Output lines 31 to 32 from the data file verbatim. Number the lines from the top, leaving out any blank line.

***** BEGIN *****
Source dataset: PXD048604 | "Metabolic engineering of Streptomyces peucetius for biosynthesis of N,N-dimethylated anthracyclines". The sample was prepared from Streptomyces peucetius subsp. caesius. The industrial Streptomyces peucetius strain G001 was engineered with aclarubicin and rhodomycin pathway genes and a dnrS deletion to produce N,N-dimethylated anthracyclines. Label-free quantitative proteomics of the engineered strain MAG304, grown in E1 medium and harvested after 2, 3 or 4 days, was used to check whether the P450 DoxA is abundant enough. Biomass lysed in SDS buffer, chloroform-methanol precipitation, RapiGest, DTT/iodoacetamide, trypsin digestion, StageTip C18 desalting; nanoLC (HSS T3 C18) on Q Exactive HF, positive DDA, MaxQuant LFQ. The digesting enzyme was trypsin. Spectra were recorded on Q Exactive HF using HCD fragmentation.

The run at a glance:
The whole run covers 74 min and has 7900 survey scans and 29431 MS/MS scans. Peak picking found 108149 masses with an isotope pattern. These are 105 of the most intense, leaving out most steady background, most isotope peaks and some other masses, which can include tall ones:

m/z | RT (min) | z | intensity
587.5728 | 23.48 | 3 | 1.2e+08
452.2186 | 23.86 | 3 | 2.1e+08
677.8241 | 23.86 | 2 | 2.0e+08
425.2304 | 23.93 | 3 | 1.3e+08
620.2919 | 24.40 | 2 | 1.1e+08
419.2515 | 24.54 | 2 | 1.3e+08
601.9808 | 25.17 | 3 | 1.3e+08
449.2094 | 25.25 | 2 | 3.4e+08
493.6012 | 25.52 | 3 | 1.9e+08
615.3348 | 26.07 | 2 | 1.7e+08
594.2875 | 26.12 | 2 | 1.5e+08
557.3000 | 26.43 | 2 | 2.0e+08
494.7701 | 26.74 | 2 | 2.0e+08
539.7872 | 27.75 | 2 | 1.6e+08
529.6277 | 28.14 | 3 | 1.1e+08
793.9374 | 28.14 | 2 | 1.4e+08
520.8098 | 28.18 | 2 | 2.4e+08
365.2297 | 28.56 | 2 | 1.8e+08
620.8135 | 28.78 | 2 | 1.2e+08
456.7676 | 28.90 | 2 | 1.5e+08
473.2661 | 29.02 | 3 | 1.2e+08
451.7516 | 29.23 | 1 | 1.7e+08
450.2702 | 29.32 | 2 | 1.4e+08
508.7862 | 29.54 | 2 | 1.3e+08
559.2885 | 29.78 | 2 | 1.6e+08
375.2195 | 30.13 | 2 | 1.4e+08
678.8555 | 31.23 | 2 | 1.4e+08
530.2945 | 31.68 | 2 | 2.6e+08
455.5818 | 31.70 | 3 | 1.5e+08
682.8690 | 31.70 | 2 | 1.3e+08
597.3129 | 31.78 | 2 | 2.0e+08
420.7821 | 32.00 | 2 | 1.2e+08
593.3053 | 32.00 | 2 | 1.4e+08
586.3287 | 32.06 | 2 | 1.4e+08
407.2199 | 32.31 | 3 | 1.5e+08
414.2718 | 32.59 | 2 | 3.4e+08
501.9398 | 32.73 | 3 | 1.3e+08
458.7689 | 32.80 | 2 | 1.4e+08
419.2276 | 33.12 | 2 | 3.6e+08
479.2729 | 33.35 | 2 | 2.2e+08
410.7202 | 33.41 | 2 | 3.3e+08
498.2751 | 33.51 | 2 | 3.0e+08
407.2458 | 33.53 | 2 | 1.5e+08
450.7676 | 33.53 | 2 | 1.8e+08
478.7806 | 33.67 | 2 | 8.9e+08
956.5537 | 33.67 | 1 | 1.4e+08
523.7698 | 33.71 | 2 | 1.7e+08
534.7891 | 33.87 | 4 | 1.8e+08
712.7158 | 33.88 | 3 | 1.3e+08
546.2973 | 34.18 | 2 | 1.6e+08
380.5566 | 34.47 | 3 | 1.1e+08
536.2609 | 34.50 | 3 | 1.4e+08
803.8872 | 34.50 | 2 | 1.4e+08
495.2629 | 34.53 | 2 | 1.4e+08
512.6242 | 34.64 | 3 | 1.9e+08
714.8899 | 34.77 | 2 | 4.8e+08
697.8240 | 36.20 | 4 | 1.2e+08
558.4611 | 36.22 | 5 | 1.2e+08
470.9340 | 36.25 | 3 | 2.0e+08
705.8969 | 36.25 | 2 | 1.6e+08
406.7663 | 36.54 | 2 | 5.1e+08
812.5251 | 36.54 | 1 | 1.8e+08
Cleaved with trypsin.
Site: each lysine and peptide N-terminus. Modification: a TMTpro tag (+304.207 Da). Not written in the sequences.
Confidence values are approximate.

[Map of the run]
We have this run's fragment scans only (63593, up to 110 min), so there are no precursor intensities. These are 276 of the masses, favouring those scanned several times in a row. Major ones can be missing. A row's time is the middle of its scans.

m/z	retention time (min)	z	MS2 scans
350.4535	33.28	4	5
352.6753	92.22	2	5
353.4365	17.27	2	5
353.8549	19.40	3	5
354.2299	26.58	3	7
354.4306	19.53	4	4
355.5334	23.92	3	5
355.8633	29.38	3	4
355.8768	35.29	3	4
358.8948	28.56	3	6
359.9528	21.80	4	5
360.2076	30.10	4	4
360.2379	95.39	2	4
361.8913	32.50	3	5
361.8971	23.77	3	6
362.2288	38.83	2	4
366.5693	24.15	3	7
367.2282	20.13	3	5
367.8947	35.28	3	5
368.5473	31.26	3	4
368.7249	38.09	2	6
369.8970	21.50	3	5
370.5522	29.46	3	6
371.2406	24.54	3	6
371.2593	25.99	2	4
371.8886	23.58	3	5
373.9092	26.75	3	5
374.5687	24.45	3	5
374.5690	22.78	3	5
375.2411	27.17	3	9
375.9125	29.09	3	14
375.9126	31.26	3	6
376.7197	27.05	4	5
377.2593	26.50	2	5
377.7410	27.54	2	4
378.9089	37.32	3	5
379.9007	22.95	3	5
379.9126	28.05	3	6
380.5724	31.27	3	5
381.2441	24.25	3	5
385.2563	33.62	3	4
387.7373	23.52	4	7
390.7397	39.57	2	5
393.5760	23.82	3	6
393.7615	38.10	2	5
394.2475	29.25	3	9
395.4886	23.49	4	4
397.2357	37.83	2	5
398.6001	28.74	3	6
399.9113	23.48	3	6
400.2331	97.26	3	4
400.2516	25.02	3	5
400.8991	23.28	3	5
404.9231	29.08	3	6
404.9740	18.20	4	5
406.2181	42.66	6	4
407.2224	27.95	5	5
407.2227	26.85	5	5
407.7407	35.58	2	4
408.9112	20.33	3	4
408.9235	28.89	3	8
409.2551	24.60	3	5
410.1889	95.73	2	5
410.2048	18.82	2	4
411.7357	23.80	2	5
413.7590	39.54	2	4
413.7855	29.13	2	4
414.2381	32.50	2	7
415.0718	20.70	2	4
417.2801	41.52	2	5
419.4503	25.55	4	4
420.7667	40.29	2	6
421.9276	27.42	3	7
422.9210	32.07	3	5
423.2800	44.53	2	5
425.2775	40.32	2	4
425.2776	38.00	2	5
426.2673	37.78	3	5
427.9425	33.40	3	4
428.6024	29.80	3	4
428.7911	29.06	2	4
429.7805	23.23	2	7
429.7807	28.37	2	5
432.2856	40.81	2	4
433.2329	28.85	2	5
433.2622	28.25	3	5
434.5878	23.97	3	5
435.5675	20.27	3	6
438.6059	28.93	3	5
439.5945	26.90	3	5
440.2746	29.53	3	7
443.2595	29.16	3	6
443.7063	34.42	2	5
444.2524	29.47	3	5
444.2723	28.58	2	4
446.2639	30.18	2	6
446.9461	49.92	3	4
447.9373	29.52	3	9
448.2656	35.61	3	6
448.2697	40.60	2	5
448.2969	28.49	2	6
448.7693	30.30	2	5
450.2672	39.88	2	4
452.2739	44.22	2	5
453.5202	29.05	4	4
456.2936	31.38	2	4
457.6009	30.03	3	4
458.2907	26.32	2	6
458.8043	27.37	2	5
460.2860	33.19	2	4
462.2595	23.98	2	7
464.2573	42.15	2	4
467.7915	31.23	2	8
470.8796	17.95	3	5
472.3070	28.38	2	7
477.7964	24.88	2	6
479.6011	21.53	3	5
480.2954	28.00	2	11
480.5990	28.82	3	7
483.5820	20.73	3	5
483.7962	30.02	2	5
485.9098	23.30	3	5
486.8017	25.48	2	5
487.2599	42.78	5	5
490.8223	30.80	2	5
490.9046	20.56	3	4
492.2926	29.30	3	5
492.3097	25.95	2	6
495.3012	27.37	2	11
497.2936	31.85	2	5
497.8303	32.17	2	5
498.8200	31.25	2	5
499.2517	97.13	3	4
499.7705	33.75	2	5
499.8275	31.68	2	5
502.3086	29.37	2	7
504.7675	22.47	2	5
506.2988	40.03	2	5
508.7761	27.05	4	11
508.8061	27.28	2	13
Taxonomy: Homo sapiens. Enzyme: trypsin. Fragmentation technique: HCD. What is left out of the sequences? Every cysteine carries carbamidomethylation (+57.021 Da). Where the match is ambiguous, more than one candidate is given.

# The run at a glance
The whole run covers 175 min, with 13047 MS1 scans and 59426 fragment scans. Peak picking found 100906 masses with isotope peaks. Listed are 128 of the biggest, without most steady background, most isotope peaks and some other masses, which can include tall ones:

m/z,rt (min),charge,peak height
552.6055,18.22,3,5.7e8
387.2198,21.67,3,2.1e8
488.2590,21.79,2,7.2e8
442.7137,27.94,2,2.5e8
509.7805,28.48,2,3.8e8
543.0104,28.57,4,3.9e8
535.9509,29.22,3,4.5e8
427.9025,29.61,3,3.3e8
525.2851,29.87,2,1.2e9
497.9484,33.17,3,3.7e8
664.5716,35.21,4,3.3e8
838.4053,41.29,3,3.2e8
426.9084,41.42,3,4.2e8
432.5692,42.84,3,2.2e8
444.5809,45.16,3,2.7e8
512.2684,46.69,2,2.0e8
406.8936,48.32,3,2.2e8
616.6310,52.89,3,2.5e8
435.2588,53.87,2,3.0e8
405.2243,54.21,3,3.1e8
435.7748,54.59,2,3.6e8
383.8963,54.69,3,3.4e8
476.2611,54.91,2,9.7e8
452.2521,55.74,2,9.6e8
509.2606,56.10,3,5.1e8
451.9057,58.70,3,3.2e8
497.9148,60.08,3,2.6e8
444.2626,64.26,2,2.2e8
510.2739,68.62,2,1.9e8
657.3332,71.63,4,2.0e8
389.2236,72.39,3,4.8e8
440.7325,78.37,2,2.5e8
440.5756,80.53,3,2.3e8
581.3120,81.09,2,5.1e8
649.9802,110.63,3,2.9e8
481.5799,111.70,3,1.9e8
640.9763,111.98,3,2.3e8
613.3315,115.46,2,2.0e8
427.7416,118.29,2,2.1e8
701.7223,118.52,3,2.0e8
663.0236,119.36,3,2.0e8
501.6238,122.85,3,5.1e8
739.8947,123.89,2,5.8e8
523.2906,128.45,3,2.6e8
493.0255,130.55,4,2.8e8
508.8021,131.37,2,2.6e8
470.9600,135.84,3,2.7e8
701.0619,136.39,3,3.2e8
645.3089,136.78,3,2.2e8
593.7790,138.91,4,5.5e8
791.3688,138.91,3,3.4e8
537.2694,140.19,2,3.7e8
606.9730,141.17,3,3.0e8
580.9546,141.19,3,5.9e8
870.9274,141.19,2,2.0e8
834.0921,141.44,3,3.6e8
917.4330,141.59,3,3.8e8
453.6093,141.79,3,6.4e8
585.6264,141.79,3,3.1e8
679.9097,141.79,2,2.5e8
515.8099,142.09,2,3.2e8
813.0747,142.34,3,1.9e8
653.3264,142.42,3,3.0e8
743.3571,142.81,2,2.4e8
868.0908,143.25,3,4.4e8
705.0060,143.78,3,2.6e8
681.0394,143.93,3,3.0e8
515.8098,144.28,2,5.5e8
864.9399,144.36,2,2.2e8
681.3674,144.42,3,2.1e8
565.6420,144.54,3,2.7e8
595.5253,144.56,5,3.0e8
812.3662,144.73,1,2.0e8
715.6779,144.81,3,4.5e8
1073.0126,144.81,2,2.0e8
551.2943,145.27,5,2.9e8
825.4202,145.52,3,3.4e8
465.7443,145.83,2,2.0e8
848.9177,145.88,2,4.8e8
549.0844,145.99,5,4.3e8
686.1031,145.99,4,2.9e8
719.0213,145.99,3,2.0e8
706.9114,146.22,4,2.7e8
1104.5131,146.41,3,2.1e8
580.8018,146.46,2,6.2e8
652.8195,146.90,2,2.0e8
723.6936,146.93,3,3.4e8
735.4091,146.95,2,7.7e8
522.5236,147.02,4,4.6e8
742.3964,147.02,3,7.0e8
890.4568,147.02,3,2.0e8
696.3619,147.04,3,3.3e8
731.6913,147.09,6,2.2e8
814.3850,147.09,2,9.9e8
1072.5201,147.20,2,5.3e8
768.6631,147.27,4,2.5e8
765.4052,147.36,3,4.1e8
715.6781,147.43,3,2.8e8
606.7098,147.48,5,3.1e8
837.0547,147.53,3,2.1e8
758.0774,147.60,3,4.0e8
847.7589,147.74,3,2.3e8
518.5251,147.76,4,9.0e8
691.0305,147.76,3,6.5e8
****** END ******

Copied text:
678.8555 | 31.23 | 2 | 1.4e+08
530.2945 | 31.68 | 2 | 2.6e+08